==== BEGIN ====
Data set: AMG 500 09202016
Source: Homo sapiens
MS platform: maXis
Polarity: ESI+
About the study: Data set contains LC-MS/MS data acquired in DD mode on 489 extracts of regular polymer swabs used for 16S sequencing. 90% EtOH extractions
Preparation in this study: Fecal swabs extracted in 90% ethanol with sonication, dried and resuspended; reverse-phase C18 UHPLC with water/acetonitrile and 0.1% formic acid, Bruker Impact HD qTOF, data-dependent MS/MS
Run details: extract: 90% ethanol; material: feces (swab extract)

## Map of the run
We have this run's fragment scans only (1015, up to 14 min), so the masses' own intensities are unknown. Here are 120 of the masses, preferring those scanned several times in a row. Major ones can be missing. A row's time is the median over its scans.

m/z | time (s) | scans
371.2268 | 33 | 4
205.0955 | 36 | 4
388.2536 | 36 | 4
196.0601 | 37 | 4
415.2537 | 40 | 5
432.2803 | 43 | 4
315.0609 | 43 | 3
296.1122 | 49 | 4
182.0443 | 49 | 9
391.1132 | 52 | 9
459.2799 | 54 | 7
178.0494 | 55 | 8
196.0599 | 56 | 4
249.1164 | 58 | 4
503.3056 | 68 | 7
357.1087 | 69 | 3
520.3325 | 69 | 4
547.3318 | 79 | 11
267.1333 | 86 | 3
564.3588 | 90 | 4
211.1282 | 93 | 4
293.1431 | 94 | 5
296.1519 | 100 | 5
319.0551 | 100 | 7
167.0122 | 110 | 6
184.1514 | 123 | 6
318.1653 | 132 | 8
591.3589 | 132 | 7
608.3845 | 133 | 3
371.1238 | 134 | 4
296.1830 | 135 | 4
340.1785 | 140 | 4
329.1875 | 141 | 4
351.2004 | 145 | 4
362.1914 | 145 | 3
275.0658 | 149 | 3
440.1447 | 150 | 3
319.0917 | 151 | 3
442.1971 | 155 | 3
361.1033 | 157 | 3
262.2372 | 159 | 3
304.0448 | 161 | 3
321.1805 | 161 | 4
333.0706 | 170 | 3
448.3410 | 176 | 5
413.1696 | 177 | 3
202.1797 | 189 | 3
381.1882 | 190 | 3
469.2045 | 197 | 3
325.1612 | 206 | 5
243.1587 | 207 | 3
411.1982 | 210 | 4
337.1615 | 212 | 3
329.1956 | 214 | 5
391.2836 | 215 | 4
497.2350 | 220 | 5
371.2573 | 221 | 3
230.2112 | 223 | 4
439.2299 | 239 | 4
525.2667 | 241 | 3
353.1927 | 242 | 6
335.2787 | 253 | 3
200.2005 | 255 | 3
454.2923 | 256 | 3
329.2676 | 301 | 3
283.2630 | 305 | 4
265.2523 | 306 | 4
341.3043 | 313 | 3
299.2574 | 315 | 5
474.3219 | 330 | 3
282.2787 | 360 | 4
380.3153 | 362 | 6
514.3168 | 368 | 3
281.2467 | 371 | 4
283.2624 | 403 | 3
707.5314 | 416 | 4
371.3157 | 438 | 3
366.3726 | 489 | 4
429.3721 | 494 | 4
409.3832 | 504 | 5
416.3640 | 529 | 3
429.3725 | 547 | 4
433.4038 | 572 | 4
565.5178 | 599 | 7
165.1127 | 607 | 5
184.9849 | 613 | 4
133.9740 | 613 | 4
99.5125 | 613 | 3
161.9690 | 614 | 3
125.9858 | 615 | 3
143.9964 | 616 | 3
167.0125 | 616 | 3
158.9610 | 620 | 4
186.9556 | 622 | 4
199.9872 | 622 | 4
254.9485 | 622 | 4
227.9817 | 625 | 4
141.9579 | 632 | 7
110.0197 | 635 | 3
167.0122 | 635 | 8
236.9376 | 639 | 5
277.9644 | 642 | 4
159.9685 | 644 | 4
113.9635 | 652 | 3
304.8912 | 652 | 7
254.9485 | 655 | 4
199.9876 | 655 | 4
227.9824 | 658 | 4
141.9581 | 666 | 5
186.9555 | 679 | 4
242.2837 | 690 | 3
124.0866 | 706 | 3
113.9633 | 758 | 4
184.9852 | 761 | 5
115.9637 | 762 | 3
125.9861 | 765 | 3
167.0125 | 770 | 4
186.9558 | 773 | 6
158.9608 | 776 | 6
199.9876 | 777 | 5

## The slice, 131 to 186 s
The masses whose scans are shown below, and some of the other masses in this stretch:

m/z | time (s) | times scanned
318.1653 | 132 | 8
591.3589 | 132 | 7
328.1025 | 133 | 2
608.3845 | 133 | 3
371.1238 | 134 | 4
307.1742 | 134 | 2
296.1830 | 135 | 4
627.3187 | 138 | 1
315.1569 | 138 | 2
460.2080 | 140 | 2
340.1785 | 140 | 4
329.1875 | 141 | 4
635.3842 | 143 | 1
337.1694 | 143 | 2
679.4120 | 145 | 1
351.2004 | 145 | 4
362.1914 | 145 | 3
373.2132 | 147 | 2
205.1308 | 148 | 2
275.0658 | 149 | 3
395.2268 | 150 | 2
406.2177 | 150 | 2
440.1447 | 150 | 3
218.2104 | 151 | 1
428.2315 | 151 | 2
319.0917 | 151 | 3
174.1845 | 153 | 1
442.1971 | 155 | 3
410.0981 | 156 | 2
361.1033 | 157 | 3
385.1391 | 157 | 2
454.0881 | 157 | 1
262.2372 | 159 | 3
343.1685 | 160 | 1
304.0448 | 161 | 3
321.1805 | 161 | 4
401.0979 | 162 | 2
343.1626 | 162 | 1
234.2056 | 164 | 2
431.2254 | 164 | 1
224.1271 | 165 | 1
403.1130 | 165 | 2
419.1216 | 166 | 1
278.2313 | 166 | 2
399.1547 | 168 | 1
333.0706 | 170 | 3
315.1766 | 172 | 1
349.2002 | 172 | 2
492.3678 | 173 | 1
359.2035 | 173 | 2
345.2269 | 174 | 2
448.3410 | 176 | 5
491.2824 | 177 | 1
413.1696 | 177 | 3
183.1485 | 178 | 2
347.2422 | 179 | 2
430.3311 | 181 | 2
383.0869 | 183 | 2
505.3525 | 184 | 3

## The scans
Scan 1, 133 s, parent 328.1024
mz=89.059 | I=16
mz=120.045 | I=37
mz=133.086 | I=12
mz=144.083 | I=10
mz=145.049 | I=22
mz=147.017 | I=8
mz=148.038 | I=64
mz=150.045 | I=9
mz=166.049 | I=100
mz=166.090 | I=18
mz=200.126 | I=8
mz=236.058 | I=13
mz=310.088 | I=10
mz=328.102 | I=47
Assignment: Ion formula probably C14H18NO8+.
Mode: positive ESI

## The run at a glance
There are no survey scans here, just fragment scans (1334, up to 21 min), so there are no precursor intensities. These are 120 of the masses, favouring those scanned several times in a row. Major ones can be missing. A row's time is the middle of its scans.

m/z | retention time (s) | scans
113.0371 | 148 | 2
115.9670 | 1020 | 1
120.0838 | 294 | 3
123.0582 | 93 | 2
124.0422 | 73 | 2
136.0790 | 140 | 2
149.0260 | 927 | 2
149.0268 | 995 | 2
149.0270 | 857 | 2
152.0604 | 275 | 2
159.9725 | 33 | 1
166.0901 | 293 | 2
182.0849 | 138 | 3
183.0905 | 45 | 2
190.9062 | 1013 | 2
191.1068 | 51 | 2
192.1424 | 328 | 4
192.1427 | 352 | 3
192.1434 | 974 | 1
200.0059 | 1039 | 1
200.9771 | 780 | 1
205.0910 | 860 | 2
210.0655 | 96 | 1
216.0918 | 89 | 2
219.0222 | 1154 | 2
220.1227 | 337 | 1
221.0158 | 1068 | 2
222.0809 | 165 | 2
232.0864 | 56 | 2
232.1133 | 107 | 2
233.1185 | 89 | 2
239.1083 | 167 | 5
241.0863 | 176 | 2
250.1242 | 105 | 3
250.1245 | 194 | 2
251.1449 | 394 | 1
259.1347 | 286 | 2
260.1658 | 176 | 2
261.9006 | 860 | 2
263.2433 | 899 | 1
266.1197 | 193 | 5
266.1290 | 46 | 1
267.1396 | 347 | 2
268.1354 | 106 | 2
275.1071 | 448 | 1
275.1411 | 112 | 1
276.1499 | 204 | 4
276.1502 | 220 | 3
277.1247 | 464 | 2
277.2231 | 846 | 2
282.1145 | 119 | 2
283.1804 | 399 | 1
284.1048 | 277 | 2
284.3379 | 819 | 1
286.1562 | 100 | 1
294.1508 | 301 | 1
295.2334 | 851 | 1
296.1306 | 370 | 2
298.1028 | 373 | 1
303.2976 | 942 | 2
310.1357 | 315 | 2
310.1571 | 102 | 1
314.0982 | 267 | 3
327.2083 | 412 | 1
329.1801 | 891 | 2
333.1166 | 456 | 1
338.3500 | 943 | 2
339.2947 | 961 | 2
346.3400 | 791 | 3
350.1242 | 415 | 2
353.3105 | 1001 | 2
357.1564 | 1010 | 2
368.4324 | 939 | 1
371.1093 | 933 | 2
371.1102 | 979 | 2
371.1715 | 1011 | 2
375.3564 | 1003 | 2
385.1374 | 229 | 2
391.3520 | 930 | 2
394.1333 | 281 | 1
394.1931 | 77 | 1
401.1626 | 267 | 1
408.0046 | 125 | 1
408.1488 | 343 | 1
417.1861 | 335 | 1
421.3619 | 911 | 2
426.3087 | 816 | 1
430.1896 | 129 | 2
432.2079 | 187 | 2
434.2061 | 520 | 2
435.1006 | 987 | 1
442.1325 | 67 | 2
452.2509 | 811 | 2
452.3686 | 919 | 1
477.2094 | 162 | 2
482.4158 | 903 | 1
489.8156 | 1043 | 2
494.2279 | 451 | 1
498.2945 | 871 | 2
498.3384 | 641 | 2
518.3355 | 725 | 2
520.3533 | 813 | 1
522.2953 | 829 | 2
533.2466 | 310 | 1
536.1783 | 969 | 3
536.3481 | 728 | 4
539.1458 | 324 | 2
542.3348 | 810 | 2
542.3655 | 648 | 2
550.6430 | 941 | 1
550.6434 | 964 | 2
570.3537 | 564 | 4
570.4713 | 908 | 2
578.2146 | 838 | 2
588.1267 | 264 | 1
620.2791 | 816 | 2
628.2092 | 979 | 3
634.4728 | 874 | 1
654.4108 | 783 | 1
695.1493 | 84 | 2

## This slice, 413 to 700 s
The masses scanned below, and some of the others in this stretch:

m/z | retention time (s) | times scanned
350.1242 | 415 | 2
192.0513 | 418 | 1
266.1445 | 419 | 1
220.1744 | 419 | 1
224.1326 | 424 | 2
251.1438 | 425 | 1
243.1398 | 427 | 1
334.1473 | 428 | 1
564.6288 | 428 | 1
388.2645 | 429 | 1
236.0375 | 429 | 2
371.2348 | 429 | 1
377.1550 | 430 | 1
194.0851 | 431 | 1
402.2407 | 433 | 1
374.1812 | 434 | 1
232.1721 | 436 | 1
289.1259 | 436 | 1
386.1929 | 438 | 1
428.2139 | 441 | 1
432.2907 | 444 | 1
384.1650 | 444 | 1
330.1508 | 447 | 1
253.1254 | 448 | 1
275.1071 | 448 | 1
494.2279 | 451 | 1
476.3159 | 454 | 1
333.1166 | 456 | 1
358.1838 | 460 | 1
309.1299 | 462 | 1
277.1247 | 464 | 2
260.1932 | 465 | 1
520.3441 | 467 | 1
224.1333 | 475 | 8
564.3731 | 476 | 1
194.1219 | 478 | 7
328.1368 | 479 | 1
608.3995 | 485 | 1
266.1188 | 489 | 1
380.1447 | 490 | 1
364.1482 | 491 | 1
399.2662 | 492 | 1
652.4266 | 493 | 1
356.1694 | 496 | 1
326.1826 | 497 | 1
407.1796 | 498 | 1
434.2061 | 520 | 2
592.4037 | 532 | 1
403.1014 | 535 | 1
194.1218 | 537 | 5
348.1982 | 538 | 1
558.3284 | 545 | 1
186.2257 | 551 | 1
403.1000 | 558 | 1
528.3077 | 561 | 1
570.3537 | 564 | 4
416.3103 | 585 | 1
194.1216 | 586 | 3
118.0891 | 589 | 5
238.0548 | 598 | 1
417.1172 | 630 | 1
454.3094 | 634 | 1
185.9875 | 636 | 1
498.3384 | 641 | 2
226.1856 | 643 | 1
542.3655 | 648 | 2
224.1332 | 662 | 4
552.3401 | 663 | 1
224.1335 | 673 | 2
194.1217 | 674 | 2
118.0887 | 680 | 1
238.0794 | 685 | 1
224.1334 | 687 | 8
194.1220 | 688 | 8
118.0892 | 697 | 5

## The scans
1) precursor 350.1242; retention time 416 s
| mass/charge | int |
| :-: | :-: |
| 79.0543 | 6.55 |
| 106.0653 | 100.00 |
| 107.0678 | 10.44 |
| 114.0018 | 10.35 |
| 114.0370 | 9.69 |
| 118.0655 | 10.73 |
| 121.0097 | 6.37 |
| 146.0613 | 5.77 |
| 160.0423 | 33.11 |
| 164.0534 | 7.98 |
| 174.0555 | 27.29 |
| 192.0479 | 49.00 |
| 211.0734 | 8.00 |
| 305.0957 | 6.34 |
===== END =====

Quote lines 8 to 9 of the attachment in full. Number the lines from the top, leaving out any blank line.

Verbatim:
## Map of the run
We have this run's fragment scans only (1015, up to 14 min), so the masses' own intensities are unknown. Here are 120 of the masses, preferring those scanned several times in a row. Major ones can be missing. A row's time is the median over its scans.